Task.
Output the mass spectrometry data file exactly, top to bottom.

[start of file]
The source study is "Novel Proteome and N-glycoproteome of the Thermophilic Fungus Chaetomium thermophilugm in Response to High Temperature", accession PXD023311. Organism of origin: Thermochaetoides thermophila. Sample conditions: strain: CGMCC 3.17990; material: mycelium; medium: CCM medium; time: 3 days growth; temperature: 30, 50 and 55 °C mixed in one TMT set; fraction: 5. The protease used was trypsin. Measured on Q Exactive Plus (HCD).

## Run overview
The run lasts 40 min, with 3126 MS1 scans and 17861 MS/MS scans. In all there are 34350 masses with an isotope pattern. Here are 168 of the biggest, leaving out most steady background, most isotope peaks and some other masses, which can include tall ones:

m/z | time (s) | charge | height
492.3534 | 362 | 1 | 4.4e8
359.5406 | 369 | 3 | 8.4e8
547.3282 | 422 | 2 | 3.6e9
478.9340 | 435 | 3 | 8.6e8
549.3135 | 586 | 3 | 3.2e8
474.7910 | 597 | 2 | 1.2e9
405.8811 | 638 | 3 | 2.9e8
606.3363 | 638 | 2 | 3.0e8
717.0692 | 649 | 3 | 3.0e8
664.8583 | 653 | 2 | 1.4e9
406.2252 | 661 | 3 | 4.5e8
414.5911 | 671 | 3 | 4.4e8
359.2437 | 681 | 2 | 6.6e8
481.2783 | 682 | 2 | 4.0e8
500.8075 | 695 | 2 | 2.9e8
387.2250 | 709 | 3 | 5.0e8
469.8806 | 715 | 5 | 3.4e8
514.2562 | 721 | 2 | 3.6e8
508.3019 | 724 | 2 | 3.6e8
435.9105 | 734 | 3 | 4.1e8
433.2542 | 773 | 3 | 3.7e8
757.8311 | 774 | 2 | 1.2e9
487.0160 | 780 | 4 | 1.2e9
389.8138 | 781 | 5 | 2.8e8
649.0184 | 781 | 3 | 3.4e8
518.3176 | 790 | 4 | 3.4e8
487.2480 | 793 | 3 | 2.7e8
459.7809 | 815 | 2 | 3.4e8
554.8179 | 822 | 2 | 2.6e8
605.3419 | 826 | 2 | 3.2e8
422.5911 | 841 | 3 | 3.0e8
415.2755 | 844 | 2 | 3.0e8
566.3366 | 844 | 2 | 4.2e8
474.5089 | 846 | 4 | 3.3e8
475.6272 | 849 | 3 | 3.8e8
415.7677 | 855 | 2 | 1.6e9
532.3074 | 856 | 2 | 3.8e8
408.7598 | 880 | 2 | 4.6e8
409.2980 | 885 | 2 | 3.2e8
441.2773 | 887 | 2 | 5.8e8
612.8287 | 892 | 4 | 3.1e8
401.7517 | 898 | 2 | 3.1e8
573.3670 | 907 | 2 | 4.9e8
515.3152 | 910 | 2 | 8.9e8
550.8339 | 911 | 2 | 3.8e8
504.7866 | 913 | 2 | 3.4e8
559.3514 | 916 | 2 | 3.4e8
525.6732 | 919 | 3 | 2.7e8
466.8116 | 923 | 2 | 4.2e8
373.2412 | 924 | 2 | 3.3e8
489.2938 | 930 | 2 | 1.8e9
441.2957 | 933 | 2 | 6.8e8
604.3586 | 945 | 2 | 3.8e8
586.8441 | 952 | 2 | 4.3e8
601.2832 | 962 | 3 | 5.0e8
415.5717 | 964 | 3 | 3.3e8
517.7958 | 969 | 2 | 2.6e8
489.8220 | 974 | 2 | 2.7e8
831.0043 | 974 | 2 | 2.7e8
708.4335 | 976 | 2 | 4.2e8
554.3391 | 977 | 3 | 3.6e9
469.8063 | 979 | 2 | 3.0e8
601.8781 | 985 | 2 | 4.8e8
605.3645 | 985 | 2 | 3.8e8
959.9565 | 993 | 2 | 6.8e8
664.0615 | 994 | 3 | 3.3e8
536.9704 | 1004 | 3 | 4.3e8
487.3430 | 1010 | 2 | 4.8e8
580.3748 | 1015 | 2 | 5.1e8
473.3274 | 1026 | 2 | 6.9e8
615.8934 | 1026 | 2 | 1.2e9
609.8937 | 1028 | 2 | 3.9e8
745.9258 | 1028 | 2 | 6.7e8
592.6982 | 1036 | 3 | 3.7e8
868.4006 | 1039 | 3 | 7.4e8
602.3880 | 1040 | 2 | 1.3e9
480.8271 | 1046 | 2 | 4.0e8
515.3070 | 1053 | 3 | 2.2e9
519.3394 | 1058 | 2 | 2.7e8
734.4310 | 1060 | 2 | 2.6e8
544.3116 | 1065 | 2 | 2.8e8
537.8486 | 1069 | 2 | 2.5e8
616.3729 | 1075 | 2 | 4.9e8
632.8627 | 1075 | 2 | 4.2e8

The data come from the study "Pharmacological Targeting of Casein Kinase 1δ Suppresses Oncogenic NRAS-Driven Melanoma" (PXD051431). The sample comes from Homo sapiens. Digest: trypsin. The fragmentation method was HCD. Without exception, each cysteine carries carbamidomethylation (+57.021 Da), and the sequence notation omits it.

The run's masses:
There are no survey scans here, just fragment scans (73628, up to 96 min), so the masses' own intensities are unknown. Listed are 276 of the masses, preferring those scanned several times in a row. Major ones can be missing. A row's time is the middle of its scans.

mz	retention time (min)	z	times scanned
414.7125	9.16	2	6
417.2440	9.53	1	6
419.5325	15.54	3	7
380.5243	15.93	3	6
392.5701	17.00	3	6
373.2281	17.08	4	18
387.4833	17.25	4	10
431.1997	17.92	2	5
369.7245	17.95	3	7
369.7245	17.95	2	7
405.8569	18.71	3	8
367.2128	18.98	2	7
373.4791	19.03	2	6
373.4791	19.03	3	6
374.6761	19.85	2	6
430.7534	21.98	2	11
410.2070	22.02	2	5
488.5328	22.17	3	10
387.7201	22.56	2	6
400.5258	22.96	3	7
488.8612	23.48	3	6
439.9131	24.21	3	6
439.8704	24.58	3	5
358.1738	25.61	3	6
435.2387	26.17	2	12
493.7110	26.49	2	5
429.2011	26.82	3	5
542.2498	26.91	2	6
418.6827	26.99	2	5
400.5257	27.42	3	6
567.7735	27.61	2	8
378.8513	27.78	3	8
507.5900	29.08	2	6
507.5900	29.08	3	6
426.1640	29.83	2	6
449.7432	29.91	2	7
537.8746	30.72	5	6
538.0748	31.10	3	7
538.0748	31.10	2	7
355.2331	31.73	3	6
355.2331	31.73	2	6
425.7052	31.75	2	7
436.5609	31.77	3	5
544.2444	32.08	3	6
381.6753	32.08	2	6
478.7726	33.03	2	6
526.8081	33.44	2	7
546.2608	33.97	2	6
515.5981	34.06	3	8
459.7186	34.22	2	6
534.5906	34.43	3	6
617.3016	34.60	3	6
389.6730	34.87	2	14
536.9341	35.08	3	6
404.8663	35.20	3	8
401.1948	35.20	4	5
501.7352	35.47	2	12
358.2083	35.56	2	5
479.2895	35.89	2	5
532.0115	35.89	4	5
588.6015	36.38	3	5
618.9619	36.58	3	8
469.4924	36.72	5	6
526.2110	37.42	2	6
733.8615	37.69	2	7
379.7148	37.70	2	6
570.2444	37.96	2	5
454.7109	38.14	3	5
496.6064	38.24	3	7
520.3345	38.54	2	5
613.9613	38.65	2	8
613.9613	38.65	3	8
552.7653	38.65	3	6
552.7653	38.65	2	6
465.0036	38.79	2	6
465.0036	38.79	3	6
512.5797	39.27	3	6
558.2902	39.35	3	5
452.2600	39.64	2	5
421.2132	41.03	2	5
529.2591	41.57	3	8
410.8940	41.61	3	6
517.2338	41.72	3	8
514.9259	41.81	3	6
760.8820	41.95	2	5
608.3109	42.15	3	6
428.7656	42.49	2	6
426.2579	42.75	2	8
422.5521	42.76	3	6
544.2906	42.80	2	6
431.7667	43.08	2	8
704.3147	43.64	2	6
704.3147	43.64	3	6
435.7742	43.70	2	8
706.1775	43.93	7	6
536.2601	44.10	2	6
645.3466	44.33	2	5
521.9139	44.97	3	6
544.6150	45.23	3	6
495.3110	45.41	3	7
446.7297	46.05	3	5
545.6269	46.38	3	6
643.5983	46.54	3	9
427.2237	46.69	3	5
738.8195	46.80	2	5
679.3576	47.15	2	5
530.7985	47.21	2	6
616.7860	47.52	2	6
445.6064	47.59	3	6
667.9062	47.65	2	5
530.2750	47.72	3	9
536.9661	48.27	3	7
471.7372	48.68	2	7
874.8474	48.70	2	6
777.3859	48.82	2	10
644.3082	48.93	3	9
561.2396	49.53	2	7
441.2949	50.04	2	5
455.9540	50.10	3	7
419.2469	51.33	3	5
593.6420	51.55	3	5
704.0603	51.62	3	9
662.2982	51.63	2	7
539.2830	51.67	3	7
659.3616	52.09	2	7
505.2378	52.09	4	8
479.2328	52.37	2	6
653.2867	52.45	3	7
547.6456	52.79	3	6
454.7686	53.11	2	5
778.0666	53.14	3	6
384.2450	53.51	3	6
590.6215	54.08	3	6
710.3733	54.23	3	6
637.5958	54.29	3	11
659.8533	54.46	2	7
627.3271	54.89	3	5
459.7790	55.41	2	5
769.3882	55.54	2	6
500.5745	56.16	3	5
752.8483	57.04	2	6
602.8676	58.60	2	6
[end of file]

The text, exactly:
The source study is "Novel Proteome and N-glycoproteome of the Thermophilic Fungus Chaetomium thermophilugm in Response to High Temperature", accession PXD023311. Organism of origin: Thermochaetoides thermophila. Sample conditions: strain: CGMCC 3.17990; material: mycelium; medium: CCM medium; time: 3 days growth; temperature: 30, 50 and 55 °C mixed in one TMT set; fraction: 5. The protease used was trypsin. Measured on Q Exactive Plus (HCD).

## Run overview
The run lasts 40 min, with 3126 MS1 scans and 17861 MS/MS scans. In all there are 34350 masses with an isotope pattern. Here are 168 of the biggest, leaving out most steady background, most isotope peaks and some other masses, which can include tall ones:

m/z | time (s) | charge | height
492.3534 | 362 | 1 | 4.4e8
359.5406 | 369 | 3 | 8.4e8
547.3282 | 422 | 2 | 3.6e9
478.9340 | 435 | 3 | 8.6e8
549.3135 | 586 | 3 | 3.2e8
474.7910 | 597 | 2 | 1.2e9
405.8811 | 638 | 3 | 2.9e8
606.3363 | 638 | 2 | 3.0e8
717.0692 | 649 | 3 | 3.0e8
664.8583 | 653 | 2 | 1.4e9
406.2252 | 661 | 3 | 4.5e8
414.5911 | 671 | 3 | 4.4e8
359.2437 | 681 | 2 | 6.6e8
481.2783 | 682 | 2 | 4.0e8
500.8075 | 695 | 2 | 2.9e8
387.2250 | 709 | 3 | 5.0e8
469.8806 | 715 | 5 | 3.4e8
514.2562 | 721 | 2 | 3.6e8
508.3019 | 724 | 2 | 3.6e8
435.9105 | 734 | 3 | 4.1e8
433.2542 | 773 | 3 | 3.7e8
757.8311 | 774 | 2 | 1.2e9
487.0160 | 780 | 4 | 1.2e9
389.8138 | 781 | 5 | 2.8e8
649.0184 | 781 | 3 | 3.4e8
518.3176 | 790 | 4 | 3.4e8
487.2480 | 793 | 3 | 2.7e8
459.7809 | 815 | 2 | 3.4e8
554.8179 | 822 | 2 | 2.6e8
605.3419 | 826 | 2 | 3.2e8
422.5911 | 841 | 3 | 3.0e8
415.2755 | 844 | 2 | 3.0e8
566.3366 | 844 | 2 | 4.2e8
474.5089 | 846 | 4 | 3.3e8
475.6272 | 849 | 3 | 3.8e8
415.7677 | 855 | 2 | 1.6e9
532.3074 | 856 | 2 | 3.8e8
408.7598 | 880 | 2 | 4.6e8
409.2980 | 885 | 2 | 3.2e8
441.2773 | 887 | 2 | 5.8e8
612.8287 | 892 | 4 | 3.1e8
401.7517 | 898 | 2 | 3.1e8
573.3670 | 907 | 2 | 4.9e8
515.3152 | 910 | 2 | 8.9e8
550.8339 | 911 | 2 | 3.8e8
504.7866 | 913 | 2 | 3.4e8
559.3514 | 916 | 2 | 3.4e8
525.6732 | 919 | 3 | 2.7e8
466.8116 | 923 | 2 | 4.2e8
373.2412 | 924 | 2 | 3.3e8
489.2938 | 930 | 2 | 1.8e9
441.2957 | 933 | 2 | 6.8e8
604.3586 | 945 | 2 | 3.8e8
586.8441 | 952 | 2 | 4.3e8
601.2832 | 962 | 3 | 5.0e8
415.5717 | 964 | 3 | 3.3e8
517.7958 | 969 | 2 | 2.6e8
489.8220 | 974 | 2 | 2.7e8
831.0043 | 974 | 2 | 2.7e8
708.4335 | 976 | 2 | 4.2e8
554.3391 | 977 | 3 | 3.6e9
469.8063 | 979 | 2 | 3.0e8
601.8781 | 985 | 2 | 4.8e8
605.3645 | 985 | 2 | 3.8e8
959.9565 | 993 | 2 | 6.8e8
664.0615 | 994 | 3 | 3.3e8
536.9704 | 1004 | 3 | 4.3e8
487.3430 | 1010 | 2 | 4.8e8
580.3748 | 1015 | 2 | 5.1e8
473.3274 | 1026 | 2 | 6.9e8
615.8934 | 1026 | 2 | 1.2e9
609.8937 | 1028 | 2 | 3.9e8
745.9258 | 1028 | 2 | 6.7e8
592.6982 | 1036 | 3 | 3.7e8
868.4006 | 1039 | 3 | 7.4e8
602.3880 | 1040 | 2 | 1.3e9
480.8271 | 1046 | 2 | 4.0e8
515.3070 | 1053 | 3 | 2.2e9
519.3394 | 1058 | 2 | 2.7e8
734.4310 | 1060 | 2 | 2.6e8
544.3116 | 1065 | 2 | 2.8e8
537.8486 | 1069 | 2 | 2.5e8
616.3729 | 1075 | 2 | 4.9e8
632.8627 | 1075 | 2 | 4.2e8

The data come from the study "Pharmacological Targeting of Casein Kinase 1δ Suppresses Oncogenic NRAS-Driven Melanoma" (PXD051431). The sample comes from Homo sapiens. Digest: trypsin. The fragmentation method was HCD. Without exception, each cysteine carries carbamidomethylation (+57.021 Da), and the sequence notation omits it.

The run's masses:
There are no survey scans here, just fragment scans (73628, up to 96 min), so the masses' own intensities are unknown. Listed are 276 of the masses, preferring those scanned several times in a row. Major ones can be missing. A row's time is the middle of its scans.

mz	retention time (min)	z	times scanned
414.7125	9.16	2	6
417.2440	9.53	1	6
419.5325	15.54	3	7
380.5243	15.93	3	6
392.5701	17.00	3	6
373.2281	17.08	4	18
387.4833	17.25	4	10
431.1997	17.92	2	5
369.7245	17.95	3	7
369.7245	17.95	2	7
405.8569	18.71	3	8
367.2128	18.98	2	7
373.4791	19.03	2	6
373.4791	19.03	3	6
374.6761	19.85	2	6
430.7534	21.98	2	11
410.2070	22.02	2	5
488.5328	22.17	3	10
387.7201	22.56	2	6
400.5258	22.96	3	7
488.8612	23.48	3	6
439.9131	24.21	3	6
439.8704	24.58	3	5
358.1738	25.61	3	6
435.2387	26.17	2	12
493.7110	26.49	2	5
429.2011	26.82	3	5
542.2498	26.91	2	6
418.6827	26.99	2	5
400.5257	27.42	3	6
567.7735	27.61	2	8
378.8513	27.78	3	8
507.5900	29.08	2	6
507.5900	29.08	3	6
426.1640	29.83	2	6
449.7432	29.91	2	7
537.8746	30.72	5	6
538.0748	31.10	3	7
538.0748	31.10	2	7
355.2331	31.73	3	6
355.2331	31.73	2	6
425.7052	31.75	2	7
436.5609	31.77	3	5
544.2444	32.08	3	6
381.6753	32.08	2	6
478.7726	33.03	2	6
526.8081	33.44	2	7
546.2608	33.97	2	6
515.5981	34.06	3	8
459.7186	34.22	2	6
534.5906	34.43	3	6
617.3016	34.60	3	6
389.6730	34.87	2	14
536.9341	35.08	3	6
404.8663	35.20	3	8
401.1948	35.20	4	5
501.7352	35.47	2	12
358.2083	35.56	2	5
479.2895	35.89	2	5
532.0115	35.89	4	5
588.6015	36.38	3	5
618.9619	36.58	3	8
469.4924	36.72	5	6
526.2110	37.42	2	6
733.8615	37.69	2	7
379.7148	37.70	2	6
570.2444	37.96	2	5
454.7109	38.14	3	5
496.6064	38.24	3	7
520.3345	38.54	2	5
613.9613	38.65	2	8
613.9613	38.65	3	8
552.7653	38.65	3	6
552.7653	38.65	2	6
465.0036	38.79	2	6
465.0036	38.79	3	6
512.5797	39.27	3	6
558.2902	39.35	3	5
452.2600	39.64	2	5
421.2132	41.03	2	5
529.2591	41.57	3	8
410.8940	41.61	3	6
517.2338	41.72	3	8
514.9259	41.81	3	6
760.8820	41.95	2	5
608.3109	42.15	3	6
428.7656	42.49	2	6
426.2579	42.75	2	8
422.5521	42.76	3	6
544.2906	42.80	2	6
431.7667	43.08	2	8
704.3147	43.64	2	6
704.3147	43.64	3	6
435.7742	43.70	2	8
706.1775	43.93	7	6
536.2601	44.10	2	6
645.3466	44.33	2	5
521.9139	44.97	3	6
544.6150	45.23	3	6
495.3110	45.41	3	7
446.7297	46.05	3	5
545.6269	46.38	3	6
643.5983	46.54	3	9
427.2237	46.69	3	5
738.8195	46.80	2	5
679.3576	47.15	2	5
530.7985	47.21	2	6
616.7860	47.52	2	6
445.6064	47.59	3	6
667.9062	47.65	2	5
530.2750	47.72	3	9
536.9661	48.27	3	7
471.7372	48.68	2	7
874.8474	48.70	2	6
777.3859	48.82	2	10
644.3082	48.93	3	9
561.2396	49.53	2	7
441.2949	50.04	2	5
455.9540	50.10	3	7
419.2469	51.33	3	5
593.6420	51.55	3	5
704.0603	51.62	3	9
662.2982	51.63	2	7
539.2830	51.67	3	7
659.3616	52.09	2	7
505.2378	52.09	4	8
479.2328	52.37	2	6
653.2867	52.45	3	7
547.6456	52.79	3	6
454.7686	53.11	2	5
778.0666	53.14	3	6
384.2450	53.51	3	6
590.6215	54.08	3	6
710.3733	54.23	3	6
637.5958	54.29	3	11
659.8533	54.46	2	7
627.3271	54.89	3	5
459.7790	55.41	2	5
769.3882	55.54	2	6
500.5745	56.16	3	5
752.8483	57.04	2	6
602.8676	58.60	2	6